Travel

Absolutely everyone you need to tip while traveling

Published On 10/14/2014 Published On 10/14/2014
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It's probably safe to say the idea of tipping the flight attendant has never crossed your mind, but apparently a whopping 30% of flyers have done it. How do you feel now, cheapskate?

While tipping in restaurants is a fairly black and white (albeit highly divisive) issue, the rules get blurred on vacation. Suddenly, there are outstretched hands everywhere, and you have no idea with whom to leave your money. The guy scrambling eggs? Really?

In an effort to make your next airport shuttle ride considerably less awkward, we asked national etiquette expert and owner of The Protocol School of Texas, Diane Gottsman, exactly who we should be tipping, and how much. And here's what she said:


Skycaps $1-$2 per bag. Unless you're checking in curbside, in which case it's $5 for one bag, $3 to $5 for each additional bag.


Host(ess)/Maitre D'

You don't typically tip a hostess, but if they reserve you that special table overlooking the hibachi chef who also makes tableside guac -- definitely slip 'em $10-$20. 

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Flight attendants

Don't tip them. They get paid a salary, and they're not working for a gratuity or relying on tips to pay their rent.


Taxi driver

A minimum of 10-15% is average. 20% and above for a driver who assists you with your heavy luggage.
 

Limo/town car driver


Some car companies include gratuity, but if you had a smooth ride and want to leave a favorable impression for the return trip home, feel free to throw them a little something extra. If a gratuity is not built in, tip 15-20% of the fare.


Shuttle driver $1-$2 per person, depending on how much they assist with your bags.

flickr/timothy krause

Hotel doorman

There's no tip required for a smile and a held door. However, if they perform a special service such as helping carry shopping bags from the taxi to the front desk, or holding an umbrella from the front door to the car, think about $2-$5.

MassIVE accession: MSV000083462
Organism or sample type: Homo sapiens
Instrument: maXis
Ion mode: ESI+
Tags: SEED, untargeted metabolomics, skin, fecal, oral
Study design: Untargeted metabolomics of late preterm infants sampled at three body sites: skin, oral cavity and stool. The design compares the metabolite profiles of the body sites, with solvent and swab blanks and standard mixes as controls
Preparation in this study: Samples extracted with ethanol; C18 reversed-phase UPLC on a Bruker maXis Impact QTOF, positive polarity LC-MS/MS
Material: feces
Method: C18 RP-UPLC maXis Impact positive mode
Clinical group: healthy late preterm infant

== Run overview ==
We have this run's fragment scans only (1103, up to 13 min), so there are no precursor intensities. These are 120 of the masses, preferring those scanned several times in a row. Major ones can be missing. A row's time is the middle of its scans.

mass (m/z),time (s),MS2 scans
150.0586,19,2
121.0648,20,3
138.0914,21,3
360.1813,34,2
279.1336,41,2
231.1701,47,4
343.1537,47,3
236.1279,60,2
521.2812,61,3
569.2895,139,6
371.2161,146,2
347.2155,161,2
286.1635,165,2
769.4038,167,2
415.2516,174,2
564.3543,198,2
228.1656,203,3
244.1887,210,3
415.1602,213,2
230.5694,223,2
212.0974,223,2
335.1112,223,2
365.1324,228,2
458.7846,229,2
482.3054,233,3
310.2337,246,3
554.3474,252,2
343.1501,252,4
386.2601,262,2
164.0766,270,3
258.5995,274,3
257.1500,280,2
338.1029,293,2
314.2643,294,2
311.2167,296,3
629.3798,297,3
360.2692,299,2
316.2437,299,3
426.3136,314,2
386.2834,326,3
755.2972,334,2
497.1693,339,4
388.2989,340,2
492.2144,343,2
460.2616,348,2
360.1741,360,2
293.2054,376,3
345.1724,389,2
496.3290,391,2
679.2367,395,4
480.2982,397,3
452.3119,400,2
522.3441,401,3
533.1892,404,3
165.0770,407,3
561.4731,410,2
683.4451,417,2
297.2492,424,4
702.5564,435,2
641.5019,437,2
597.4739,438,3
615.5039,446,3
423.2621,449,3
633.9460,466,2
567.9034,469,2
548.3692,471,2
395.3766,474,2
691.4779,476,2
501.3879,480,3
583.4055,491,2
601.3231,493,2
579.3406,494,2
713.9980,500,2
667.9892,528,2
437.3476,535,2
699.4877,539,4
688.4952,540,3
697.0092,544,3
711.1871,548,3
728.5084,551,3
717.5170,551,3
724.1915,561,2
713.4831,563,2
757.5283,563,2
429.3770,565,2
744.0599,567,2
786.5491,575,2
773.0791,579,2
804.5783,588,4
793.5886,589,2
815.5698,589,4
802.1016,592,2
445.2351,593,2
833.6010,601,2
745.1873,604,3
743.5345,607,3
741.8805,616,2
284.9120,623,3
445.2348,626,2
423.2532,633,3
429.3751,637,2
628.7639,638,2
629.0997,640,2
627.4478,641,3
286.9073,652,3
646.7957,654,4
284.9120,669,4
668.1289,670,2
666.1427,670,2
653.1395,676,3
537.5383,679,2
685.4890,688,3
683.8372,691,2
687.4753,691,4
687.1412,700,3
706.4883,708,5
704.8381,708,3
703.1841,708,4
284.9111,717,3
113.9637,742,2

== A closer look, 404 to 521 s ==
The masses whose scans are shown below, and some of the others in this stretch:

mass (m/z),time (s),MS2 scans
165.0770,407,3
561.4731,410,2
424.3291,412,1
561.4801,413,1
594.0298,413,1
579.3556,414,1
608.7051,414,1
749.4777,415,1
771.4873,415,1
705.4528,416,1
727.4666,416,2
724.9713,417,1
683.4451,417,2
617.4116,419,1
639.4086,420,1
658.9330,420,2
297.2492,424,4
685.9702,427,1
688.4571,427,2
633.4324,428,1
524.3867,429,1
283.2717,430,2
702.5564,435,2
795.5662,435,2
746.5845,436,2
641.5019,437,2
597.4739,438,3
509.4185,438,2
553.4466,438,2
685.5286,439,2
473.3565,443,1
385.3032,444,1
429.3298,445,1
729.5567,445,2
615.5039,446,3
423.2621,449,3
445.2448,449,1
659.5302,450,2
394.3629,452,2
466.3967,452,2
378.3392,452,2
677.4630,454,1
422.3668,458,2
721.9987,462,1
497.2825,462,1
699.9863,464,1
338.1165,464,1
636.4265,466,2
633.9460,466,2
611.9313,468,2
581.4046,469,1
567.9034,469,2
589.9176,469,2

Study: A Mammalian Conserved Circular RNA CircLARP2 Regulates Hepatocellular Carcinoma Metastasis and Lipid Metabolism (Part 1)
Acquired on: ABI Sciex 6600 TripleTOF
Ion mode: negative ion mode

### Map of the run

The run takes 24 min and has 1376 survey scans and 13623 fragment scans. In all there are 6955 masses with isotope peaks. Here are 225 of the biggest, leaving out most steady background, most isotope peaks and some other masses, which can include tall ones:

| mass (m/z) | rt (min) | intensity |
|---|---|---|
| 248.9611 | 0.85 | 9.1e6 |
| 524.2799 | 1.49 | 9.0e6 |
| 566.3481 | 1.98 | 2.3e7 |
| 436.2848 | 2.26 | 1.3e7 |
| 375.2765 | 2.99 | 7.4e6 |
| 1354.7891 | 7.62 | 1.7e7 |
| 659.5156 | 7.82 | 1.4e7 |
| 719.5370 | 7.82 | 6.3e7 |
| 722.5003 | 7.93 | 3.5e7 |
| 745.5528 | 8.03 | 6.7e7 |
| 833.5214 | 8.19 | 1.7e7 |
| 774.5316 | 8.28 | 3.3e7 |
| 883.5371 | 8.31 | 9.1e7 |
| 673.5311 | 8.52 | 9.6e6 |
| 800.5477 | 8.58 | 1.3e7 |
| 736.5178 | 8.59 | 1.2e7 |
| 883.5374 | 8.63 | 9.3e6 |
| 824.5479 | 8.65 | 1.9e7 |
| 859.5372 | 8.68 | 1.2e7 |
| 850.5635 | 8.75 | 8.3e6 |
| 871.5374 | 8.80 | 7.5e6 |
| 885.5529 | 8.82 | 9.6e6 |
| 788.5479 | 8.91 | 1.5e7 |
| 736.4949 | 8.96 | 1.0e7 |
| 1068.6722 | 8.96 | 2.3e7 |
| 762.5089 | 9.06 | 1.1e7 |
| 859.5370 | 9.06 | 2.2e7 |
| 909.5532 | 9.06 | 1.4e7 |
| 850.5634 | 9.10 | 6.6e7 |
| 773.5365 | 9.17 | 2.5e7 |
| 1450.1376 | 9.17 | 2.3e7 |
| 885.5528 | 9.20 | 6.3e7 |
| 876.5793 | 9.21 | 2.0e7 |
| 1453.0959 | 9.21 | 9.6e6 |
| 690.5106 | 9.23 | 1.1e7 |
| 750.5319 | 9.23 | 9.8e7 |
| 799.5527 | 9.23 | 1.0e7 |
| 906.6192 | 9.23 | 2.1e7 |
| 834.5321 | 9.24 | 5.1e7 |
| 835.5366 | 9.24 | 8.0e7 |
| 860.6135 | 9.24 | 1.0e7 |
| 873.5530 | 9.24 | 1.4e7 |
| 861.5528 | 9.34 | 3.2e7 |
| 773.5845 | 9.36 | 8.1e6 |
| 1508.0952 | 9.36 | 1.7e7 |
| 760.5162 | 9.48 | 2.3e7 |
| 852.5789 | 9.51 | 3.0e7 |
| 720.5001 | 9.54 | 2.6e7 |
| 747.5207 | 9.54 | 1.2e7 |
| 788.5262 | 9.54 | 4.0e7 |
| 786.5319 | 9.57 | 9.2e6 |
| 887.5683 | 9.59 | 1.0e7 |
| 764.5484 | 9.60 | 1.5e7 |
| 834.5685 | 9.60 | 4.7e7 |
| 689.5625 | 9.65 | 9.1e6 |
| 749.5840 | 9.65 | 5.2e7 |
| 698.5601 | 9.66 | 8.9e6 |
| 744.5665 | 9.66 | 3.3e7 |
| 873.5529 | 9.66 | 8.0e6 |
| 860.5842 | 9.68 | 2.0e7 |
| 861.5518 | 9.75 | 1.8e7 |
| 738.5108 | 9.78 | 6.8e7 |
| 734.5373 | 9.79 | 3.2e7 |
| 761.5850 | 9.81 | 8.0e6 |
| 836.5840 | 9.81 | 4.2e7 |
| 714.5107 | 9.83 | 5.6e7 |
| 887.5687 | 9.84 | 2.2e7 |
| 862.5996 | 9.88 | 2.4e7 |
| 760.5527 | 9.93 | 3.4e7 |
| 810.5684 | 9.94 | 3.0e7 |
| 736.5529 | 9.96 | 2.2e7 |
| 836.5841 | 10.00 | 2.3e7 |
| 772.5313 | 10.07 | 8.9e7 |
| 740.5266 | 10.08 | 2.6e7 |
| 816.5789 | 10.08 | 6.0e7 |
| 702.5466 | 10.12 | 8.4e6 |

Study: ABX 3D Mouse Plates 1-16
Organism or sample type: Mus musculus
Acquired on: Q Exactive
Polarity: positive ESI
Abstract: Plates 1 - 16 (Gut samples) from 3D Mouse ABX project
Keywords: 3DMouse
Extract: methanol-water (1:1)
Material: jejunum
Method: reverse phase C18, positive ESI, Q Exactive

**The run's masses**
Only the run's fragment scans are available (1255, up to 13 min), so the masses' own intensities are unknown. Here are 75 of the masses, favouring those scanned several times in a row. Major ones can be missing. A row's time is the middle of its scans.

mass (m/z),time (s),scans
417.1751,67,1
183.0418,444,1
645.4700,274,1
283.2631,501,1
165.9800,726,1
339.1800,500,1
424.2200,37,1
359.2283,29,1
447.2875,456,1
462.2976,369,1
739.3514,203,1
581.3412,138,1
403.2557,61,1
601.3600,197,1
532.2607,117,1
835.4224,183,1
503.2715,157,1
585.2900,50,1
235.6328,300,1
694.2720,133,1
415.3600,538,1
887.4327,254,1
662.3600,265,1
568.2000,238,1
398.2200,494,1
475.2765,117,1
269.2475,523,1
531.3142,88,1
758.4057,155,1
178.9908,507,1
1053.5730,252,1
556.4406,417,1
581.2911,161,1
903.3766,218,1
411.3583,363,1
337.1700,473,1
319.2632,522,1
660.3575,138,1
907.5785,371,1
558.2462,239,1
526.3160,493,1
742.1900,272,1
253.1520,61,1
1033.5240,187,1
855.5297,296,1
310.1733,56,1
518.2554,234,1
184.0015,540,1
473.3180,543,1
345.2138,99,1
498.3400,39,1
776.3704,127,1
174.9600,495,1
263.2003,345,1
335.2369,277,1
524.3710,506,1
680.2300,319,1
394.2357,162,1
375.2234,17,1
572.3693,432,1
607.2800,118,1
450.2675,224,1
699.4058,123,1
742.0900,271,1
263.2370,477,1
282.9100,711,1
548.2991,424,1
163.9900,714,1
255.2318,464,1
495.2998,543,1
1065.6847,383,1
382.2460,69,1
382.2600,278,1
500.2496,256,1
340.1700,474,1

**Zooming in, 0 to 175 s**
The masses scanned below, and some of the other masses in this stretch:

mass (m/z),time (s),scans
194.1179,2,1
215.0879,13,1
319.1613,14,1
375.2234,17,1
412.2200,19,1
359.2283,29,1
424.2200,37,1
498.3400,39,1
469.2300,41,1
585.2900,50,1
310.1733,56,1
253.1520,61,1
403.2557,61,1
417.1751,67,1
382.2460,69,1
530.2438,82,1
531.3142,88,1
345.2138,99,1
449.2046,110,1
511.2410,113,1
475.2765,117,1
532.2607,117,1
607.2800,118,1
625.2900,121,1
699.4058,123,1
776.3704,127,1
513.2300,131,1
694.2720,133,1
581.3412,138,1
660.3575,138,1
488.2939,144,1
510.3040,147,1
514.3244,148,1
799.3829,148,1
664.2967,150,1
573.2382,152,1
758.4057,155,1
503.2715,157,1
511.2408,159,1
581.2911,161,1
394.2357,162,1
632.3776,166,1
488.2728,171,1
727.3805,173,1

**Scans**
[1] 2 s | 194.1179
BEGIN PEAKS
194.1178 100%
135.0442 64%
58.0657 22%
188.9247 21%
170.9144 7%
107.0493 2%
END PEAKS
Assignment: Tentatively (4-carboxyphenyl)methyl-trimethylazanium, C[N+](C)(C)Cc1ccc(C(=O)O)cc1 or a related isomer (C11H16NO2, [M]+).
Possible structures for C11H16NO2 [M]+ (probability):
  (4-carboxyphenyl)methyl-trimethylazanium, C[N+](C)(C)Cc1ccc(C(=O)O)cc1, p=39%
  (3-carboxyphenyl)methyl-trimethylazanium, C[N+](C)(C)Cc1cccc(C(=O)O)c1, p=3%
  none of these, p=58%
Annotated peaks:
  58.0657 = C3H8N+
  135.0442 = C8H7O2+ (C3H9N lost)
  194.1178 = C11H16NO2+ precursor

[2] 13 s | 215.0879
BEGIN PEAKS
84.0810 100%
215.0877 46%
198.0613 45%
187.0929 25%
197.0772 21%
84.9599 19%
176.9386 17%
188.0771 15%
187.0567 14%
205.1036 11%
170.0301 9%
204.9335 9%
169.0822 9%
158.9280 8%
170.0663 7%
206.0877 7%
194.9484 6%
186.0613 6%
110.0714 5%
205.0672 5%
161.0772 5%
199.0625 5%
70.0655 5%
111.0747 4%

Hotel bellman Generally, $1-$2 per bag. Although, if you're asking the bellman to lug your one Eddie Bauer duffle bag up to the 23rd floor, make it worth his trip and give him $5.


Hotel valet $2-$5 when you pick up your car.


Front Desk You don't typically tip the front desk staff, nor do they expect it. But if they work in a concierge capacity and score you a dinner reservation at that spot where everybody in El Paso wants to eat, you should thank them with $5-$10.


Hotel concierge For quick directions to the nearest coffee shop, no tip. For theater tickets or dinner reservations, tip $5-$10. If said tickets are to the most popular show in town, however, you're looking at more like $20. May seem steep, but at least you're not stuck at Jersey Boys.

flickr/mac hotels

Room service

If the room service fee hasn't already been added to the cost of the meal, add 15%. If it has, then it's up to you how generous you feel about the luxury of eating without pants.


Hotel housekeepers $3-$5 daily, or if there are more than five guests in the room, $1 per person per day.


Buffet servers $2-$5 per diner for servers who refill drinks, clear plates, and score you extra dinner rolls. 


Buffet cooks

Depends on how much you liked that omelet. If there's no tip jar, though, you're in the clear.
 

Bartender

If you're running a tab, tip 15-20% of the bill. If you're paying as you go, it's $1-$2 per drink.


Restroom attendant Some people may have never seen a person assisting in the restroom until they visit a larger city (or the Charlotte airport, for some odd reason), and may be confused as to what to do or say. Greet the attendant with a broad smile and a cheerful “hello”, and then walk straight out without leaving a nickel. JK! Drop $1-$2 into his or her basket, depending on the service provided (fresh towel, mints, mouthwash, etc.). 

Flickr/sonya

Pool staff

If they bring you a towel and/or drink, anywhere from $1 per item. If they're rearranging chairs, setting up umbrellas, or applying your suntan lotion... we mean, saving your seats, plan on $5.

Public tour guide

$1-$2 per person for an hourly to a half-day tour. $2-$3 per person for a day trip. That said, there's no need to tip government or national parks employees.


Private tour guide Check to see if it’s added, otherwise include 15-20%.

flickr/Adams Homestay Cochin

Spa employee/massage therapist

Check the tipping policy, as some spas do not allow gratuity or include it in the bill. If neither is the case, tip 15-20% of the service.


Boat captain/staff This varies. While chartered captains aren’t expecting a tip, the crew should get anywhere from 10-20%.


Camp counselor/Childcare attendant They’re not expecting a tip but you'd be a nice person if you brought them a Starbucks card or something. Check first, though, some daycare providers can’t accept gratuities.


Weird dude letting tourists take pictures with his python Anywhere from $2-$5. Or, whatever you have, really. 


Sophie-Claire Hoeller is Thrillist's associate travel editor, and did a very brief (3-day) stint in housekeeping in a hotel in Hawaii. She was tipped. Follow her @Sohostyle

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